Money’s invisible. The recession is real.
Telling us we're in a recession is like telling us the sky is blue. Our reaction is a collective yawn, followed by the sound millions of people changing channels (or Web sites) at once.
I mean, come on. Things have been going south for a while now. Tell us something we didn't know.
Instead, the announcement of a recession by the National Bureau of Economic Research was predictable at best. The only surprise is that the recession began way back in December 2007.
So I guess it was only fitting that I stumbled upon a "Planet Money" podcast that tried to answer a question that's on the minds of a surprising number of people lately:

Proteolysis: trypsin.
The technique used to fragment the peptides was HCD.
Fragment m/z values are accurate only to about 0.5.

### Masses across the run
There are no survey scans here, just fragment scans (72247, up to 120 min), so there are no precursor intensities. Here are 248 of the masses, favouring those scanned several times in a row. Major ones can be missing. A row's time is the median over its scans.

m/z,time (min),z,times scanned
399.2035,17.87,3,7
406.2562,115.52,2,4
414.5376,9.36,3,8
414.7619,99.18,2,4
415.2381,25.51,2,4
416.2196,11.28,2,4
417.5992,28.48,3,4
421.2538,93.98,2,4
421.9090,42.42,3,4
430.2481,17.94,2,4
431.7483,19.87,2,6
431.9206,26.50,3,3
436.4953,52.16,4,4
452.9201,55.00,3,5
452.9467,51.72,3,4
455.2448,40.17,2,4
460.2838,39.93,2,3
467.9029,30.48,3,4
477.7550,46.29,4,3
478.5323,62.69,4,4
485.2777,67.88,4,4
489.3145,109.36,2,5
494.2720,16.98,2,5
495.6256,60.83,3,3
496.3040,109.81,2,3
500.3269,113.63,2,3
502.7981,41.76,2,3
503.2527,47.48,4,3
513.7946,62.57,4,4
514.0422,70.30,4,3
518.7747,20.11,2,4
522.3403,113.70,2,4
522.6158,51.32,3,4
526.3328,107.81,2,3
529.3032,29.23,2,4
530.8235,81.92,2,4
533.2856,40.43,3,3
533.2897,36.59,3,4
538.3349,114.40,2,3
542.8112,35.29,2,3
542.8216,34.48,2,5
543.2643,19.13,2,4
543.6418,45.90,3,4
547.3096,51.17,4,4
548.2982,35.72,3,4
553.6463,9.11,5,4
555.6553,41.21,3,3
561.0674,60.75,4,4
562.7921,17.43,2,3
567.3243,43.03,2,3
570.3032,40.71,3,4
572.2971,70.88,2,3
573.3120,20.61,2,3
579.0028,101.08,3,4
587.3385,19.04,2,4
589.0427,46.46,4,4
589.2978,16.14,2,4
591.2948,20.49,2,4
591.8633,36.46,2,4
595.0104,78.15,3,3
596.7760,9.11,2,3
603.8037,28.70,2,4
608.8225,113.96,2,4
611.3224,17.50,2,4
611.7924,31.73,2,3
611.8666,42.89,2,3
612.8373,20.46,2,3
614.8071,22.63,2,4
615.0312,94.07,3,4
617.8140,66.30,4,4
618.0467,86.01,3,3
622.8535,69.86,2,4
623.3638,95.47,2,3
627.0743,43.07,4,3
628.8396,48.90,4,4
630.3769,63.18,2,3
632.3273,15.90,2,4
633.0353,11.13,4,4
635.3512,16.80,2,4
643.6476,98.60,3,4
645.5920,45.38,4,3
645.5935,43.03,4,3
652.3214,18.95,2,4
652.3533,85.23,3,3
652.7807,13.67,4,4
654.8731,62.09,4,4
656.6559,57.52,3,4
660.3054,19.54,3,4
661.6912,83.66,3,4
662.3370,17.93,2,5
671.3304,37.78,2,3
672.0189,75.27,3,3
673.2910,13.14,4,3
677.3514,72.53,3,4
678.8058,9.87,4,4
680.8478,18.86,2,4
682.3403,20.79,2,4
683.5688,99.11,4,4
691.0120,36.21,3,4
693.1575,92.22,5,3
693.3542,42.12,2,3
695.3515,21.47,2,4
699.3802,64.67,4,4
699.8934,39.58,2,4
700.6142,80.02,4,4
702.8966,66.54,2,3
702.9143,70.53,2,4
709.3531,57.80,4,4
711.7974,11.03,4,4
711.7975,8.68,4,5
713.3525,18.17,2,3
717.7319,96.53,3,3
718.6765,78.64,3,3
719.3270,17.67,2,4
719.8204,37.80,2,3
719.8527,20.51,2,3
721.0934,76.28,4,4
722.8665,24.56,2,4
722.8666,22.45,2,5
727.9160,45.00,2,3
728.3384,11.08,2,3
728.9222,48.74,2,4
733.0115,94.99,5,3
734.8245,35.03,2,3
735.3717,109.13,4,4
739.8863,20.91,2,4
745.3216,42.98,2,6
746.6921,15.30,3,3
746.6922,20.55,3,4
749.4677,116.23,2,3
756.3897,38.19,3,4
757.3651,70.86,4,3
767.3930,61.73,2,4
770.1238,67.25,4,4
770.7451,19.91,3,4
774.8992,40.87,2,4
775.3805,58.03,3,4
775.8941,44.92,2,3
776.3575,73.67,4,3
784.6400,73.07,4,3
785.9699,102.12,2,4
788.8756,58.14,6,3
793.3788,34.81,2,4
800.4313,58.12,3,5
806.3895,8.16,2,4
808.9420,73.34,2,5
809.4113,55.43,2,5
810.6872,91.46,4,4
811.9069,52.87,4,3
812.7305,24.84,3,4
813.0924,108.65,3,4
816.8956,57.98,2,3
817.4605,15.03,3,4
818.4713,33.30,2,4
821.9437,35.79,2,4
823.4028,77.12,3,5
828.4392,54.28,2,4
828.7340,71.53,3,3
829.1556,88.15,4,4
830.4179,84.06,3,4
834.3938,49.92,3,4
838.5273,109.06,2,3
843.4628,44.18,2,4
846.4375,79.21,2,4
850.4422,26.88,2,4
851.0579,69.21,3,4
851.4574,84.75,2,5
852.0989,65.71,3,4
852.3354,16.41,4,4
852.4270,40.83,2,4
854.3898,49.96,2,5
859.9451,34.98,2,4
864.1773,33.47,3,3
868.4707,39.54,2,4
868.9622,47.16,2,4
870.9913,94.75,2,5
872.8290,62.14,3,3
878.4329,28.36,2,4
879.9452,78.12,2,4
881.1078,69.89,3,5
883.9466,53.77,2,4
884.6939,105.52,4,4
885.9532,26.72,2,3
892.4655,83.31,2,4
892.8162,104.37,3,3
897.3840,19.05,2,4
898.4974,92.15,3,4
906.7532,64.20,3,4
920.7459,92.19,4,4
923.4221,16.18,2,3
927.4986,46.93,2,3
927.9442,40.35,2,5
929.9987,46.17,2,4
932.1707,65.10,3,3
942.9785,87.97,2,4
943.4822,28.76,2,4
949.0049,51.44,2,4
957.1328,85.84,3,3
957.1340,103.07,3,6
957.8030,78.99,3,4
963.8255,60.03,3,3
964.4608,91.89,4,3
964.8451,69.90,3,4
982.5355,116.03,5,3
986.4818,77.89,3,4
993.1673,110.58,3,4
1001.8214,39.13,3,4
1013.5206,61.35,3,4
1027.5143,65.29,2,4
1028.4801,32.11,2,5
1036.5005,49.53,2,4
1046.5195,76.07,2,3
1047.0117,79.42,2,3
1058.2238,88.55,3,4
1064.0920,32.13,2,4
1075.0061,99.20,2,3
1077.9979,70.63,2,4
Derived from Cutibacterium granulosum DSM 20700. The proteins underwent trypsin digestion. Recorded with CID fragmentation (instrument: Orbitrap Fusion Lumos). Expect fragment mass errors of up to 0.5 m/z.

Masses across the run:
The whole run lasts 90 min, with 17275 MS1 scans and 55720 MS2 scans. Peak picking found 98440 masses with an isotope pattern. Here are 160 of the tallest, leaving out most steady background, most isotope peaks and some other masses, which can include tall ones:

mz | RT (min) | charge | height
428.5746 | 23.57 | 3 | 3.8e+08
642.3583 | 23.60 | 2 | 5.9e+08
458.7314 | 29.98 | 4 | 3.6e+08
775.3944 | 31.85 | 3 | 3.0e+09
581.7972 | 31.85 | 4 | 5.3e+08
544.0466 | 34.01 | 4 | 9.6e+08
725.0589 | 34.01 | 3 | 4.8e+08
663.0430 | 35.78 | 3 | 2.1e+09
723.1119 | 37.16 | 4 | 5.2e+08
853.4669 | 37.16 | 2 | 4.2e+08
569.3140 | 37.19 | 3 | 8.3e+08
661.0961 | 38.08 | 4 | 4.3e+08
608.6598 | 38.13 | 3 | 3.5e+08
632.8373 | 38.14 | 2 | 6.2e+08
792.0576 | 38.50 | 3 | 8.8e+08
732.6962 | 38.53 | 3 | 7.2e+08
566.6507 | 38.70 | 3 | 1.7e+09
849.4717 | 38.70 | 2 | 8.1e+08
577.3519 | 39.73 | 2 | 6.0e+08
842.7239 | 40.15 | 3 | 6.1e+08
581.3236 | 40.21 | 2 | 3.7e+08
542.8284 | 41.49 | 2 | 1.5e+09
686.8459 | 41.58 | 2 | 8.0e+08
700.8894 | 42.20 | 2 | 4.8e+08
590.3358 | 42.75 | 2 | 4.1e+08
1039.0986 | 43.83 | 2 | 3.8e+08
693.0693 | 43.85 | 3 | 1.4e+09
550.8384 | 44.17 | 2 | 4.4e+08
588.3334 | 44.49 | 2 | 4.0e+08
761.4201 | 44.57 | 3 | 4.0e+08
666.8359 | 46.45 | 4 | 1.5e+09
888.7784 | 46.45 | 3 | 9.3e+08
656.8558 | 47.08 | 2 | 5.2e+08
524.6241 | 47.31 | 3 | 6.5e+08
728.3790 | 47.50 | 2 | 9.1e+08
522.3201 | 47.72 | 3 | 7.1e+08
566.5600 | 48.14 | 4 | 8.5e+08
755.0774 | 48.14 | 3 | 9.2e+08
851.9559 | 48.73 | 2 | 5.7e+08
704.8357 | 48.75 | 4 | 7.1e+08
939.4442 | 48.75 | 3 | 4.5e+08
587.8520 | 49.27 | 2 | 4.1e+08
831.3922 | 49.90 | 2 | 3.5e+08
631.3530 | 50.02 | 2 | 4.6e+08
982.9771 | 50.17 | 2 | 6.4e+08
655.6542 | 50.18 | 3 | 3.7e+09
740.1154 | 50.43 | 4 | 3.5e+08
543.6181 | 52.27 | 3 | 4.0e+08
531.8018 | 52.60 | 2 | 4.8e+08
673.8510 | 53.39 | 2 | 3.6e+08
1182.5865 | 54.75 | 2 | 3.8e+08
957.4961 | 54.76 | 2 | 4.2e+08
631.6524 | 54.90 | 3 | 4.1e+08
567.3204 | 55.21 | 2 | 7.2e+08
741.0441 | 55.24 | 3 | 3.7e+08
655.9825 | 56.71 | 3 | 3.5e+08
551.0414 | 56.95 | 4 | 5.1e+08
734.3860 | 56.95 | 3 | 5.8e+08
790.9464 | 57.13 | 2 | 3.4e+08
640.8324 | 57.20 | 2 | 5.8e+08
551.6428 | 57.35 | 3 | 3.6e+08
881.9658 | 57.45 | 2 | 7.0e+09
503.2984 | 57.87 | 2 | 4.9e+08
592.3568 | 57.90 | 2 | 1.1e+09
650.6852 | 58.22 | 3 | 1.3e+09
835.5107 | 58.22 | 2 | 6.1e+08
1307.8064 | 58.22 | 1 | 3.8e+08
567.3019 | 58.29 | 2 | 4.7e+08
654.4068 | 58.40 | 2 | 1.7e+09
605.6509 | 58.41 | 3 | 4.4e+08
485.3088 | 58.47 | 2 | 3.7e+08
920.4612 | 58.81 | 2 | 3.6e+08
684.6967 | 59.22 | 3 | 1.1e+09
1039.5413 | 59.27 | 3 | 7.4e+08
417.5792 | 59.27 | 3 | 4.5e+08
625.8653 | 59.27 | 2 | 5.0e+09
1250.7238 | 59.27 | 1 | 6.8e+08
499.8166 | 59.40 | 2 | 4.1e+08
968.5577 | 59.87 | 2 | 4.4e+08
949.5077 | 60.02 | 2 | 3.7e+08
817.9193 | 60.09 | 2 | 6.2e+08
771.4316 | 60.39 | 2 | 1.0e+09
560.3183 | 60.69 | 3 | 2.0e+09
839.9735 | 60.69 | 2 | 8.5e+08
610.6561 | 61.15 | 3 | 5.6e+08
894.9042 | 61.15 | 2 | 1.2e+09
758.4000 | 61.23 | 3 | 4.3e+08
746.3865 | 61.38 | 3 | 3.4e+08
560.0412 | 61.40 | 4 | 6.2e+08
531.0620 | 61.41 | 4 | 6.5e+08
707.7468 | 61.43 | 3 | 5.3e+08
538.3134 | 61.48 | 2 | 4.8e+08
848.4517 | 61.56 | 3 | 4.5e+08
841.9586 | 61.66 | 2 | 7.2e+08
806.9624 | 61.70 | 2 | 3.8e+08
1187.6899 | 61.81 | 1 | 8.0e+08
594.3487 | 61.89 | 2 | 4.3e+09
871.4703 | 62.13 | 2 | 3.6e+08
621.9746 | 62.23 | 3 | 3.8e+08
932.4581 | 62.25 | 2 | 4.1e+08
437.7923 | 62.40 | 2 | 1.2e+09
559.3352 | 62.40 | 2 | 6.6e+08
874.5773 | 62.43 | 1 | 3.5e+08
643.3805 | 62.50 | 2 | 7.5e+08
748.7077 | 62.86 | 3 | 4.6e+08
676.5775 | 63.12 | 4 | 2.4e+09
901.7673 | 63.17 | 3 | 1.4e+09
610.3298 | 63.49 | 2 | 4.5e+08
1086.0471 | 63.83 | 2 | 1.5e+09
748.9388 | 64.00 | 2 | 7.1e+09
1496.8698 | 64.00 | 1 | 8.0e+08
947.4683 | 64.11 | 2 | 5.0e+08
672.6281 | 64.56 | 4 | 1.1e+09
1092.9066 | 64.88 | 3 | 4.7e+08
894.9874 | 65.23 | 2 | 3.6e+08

Just what the heck is money, anyway?
It sounds like a stupid question, but think about it: There's more going on here than bringing home a paycheck and paying the bills. What, exactly, does "money" mean?
In the podcast, The Ascent of Money author Niall Ferguson takes a stab by defining "money." His answer: Money is a relationship, based on trust, between lenders and borrowers. Lenders give money to borrowers with the understanding -- the trust -- that the borrower will pay off the debt. And that makes sense. Almost all of the "money" that we spend these days is invisible. We simply trust it will be there when we need it. When that trust breaks down, bad things happen.
Believe me, the discussion is a lot more interesting than that. Listen to the podcast in its entirety, then tell us: How long will this recession last? When will that monetary trust return?